Two weeks was all I needed

Unlike last year, the weeks leading up to Christmas were very quiet for me on the work front. From the 11th I had little of anything coming in from clients.

Disaster! It's Christmas, the most expensive time of the year. Fortunately I had already done most of my shopping, and had just the one Christmas party to go to (Twitfaced, it's always been you).

This was, in fact, perfect timing. For the last few months I'd been working on a JavaScript port of the algorithm used by wildlife photo identification I3S, which is used by researchers worldwide to identify whale sharks, manta rays, and basically any animal with pattern-based markings. I'd been chipping away at it in snatched free time and lunch breaks, and had got the basic elements of the algorithm working, but had come up against two obstacles:

  • The algorithm has two parts - a quick initial comparison of patterns, followed by a more in-depth, "exhaustive" search which feeds the results of the first stage back into itself. I had the first stage working fine, but the second stage was producing some odd results, and I couldn't figure out why, nor get enough run up at the problem to begin tackling it.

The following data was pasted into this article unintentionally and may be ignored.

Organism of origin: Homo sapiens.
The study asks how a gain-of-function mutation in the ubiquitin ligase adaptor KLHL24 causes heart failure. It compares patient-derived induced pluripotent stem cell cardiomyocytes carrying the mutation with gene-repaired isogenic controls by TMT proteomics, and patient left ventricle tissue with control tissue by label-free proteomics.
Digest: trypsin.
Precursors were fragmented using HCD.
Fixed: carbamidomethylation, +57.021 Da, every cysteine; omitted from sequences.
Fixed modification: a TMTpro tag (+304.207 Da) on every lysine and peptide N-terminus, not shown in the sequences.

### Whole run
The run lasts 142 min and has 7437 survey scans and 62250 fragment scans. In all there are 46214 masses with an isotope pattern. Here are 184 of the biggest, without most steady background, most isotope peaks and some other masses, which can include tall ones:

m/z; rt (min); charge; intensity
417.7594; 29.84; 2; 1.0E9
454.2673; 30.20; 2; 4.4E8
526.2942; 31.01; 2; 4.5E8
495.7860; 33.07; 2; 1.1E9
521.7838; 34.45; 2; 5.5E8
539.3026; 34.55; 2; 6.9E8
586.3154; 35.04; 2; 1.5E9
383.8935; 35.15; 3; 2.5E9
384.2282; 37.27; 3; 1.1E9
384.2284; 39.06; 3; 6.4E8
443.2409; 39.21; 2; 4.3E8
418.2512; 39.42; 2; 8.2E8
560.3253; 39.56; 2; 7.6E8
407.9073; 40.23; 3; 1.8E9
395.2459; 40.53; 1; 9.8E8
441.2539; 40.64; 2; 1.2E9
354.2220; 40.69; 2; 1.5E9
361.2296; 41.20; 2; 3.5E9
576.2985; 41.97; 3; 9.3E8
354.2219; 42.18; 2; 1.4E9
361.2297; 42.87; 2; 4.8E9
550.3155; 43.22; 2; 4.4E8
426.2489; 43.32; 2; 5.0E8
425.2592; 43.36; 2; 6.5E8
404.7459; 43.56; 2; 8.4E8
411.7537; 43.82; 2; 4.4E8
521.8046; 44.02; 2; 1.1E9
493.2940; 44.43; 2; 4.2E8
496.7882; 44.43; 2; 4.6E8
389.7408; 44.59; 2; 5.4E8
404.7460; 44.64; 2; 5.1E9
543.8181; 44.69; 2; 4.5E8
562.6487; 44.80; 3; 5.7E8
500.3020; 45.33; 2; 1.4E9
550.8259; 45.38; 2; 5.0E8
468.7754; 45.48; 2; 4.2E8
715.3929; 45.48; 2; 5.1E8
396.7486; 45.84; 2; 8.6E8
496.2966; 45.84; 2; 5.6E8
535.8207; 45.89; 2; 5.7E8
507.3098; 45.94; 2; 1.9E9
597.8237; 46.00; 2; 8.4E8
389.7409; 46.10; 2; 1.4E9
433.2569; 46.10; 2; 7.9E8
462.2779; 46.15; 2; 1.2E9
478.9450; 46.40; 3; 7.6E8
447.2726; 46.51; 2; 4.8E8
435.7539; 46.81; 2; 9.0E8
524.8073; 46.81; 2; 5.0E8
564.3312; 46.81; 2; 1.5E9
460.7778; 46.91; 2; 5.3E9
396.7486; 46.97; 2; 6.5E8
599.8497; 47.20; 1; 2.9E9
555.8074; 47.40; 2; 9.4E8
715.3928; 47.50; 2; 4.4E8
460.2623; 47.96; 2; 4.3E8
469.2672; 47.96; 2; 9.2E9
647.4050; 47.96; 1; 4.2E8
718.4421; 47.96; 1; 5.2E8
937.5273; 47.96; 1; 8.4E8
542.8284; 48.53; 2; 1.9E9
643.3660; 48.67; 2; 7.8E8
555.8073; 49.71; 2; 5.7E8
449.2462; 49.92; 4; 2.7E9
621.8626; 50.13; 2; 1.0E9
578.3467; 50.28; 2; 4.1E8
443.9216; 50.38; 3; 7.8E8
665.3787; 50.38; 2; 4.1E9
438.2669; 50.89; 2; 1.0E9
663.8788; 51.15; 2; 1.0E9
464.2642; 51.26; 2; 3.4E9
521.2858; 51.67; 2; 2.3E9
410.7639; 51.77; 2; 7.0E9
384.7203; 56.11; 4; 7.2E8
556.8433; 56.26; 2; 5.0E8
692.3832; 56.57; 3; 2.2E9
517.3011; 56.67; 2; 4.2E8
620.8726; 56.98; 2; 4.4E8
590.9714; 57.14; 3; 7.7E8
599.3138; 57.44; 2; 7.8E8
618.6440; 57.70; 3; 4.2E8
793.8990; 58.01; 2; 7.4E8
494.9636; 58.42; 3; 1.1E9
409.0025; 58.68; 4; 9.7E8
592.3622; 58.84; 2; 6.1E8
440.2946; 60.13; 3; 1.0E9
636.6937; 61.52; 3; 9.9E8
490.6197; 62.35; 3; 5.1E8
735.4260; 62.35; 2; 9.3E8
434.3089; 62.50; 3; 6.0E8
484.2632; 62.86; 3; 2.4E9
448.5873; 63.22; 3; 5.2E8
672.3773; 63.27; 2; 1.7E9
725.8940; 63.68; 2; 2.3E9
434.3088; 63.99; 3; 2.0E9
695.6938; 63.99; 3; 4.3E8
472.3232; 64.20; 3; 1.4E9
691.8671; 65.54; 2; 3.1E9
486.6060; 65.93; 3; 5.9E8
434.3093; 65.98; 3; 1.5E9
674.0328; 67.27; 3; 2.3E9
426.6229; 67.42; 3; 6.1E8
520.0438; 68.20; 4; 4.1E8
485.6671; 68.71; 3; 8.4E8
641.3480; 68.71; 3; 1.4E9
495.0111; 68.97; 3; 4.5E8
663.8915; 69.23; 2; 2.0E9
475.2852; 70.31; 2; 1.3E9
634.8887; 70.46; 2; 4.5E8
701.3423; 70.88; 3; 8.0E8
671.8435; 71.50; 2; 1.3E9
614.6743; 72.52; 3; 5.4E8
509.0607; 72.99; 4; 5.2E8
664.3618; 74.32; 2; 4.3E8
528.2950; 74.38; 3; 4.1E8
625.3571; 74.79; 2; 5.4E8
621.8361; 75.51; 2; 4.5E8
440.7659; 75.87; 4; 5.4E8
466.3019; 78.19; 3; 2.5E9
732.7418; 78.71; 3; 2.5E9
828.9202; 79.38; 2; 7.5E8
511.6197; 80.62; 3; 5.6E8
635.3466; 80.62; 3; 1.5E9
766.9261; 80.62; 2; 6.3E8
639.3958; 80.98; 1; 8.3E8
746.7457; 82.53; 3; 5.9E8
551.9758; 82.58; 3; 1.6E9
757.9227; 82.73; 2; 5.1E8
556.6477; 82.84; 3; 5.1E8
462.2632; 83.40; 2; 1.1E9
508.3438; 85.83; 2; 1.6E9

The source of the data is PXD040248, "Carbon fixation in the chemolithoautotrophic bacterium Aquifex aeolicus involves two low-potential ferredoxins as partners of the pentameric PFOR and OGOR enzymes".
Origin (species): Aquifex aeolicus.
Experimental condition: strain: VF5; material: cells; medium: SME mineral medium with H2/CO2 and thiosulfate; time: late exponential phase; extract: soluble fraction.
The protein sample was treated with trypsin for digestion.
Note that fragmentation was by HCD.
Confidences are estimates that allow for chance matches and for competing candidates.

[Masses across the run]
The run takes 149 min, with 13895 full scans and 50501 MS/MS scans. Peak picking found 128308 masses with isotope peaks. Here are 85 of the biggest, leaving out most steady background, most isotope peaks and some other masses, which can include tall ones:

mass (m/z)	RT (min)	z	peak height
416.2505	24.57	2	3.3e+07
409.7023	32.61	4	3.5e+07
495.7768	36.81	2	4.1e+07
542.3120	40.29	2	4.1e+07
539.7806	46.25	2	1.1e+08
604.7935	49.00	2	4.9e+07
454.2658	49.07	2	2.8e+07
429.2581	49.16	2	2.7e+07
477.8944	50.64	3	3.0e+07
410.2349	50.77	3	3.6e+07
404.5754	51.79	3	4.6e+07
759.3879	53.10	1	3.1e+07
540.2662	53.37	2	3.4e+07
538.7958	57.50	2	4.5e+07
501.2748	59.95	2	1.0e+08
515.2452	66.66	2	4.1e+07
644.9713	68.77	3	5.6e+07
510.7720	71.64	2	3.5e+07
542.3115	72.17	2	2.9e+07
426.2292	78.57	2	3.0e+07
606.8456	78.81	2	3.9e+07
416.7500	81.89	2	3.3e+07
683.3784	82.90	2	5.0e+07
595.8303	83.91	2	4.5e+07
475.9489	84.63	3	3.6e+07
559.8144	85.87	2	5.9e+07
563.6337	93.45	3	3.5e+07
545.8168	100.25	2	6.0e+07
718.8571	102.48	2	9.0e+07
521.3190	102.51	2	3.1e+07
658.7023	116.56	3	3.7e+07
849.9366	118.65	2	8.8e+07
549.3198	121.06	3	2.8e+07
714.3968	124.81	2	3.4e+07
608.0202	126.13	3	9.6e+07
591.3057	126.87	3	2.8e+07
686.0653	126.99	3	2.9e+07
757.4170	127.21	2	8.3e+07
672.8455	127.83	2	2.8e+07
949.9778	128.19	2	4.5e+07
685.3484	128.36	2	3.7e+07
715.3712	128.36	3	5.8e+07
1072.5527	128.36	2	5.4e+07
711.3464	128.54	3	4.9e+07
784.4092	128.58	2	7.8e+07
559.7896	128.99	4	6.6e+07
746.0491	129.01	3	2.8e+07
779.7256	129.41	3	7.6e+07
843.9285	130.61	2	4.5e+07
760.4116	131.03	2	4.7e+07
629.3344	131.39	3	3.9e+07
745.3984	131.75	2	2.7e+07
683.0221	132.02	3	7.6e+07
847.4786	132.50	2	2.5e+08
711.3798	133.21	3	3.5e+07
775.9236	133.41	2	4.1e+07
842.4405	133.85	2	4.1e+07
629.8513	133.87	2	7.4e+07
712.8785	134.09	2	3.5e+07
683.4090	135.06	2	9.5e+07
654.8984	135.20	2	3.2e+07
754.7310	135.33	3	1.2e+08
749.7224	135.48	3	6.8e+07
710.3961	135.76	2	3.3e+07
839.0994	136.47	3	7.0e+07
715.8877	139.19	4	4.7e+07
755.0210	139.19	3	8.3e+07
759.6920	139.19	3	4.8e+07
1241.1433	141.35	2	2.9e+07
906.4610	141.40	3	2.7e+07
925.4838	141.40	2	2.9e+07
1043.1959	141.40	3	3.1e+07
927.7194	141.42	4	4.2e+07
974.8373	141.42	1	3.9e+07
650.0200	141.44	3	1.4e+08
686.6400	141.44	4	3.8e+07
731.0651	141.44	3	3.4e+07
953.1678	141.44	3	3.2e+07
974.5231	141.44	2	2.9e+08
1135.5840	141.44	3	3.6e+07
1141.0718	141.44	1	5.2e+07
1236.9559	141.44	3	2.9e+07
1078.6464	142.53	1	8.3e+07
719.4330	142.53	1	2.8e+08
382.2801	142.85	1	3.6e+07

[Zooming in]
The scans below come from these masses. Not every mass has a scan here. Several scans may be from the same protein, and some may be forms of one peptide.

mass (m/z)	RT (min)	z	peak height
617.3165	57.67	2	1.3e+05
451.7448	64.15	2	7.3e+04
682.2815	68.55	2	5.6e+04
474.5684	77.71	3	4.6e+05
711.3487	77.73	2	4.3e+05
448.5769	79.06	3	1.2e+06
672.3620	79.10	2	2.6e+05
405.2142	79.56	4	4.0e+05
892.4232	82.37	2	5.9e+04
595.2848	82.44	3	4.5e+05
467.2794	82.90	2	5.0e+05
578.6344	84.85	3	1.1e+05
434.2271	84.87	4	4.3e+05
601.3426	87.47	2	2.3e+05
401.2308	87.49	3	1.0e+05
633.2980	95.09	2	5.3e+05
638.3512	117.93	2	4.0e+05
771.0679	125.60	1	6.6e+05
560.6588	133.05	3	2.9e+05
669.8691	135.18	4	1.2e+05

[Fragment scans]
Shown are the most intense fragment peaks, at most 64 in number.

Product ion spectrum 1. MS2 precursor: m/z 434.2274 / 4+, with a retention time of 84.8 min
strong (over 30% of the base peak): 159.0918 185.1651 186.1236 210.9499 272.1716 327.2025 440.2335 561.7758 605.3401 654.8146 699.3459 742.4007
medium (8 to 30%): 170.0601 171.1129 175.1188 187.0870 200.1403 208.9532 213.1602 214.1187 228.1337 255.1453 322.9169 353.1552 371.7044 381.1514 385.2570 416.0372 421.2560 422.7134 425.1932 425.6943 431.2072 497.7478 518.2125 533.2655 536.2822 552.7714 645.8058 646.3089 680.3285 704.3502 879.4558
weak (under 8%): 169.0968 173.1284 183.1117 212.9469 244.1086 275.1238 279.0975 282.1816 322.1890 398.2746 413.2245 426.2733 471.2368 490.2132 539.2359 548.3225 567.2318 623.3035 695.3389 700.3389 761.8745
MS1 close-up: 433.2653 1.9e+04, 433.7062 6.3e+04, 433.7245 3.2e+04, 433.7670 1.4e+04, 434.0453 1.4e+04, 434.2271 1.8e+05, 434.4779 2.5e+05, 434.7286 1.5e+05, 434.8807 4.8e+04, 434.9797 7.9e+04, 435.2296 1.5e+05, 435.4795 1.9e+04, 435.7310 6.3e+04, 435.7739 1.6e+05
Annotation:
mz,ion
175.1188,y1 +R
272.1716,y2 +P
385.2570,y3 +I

• The performance was, of course, pretty terrible. The original algorithm is written in C++ and is incredibly quick. I wanted to keep the performance as good as possible, as in-field time is expensive and precious.

The two quiet weeks leading up to Christmas have given me the opportunity to experiement a bit and take a different approach to the problem. I've ditched my manual port and instead turned to Mozilla's Emscripten which transpiles native C/C++ code to Javascript. I came across Emscripten when considering a potential solution to the performance problem: ASM JavaScript. ASM is a subset of JavaScript that allows browsers who recognise it to assume static typing and ahead-of-time (as opposed to just-in-time) compilation. Emscripten, naturally, compiles to ASM JavaScript by default.

Long story short, I now have the algorithm ported to JS and producing the same results as the original for known test matchings.

I'll be posting in the new year about my intentions for the port, as well as more about my experiences with Emscripten, but just now I wanted simply to share the message of the power of the luxury of a couple of weeks free from the demands of clients, money, and reality in general. I didn't lock myself away in a log cabin somewhere; I used the same office I do every day. It was just that freedom to experiment and work at a different pace that allowed me to quickly crack a nut I'd long been hammering away at.

Next year, I'm giving myself more weeks like that. And I think you should too. Merry Christmas, Happy New Year, and see all of you lovely people in 2015.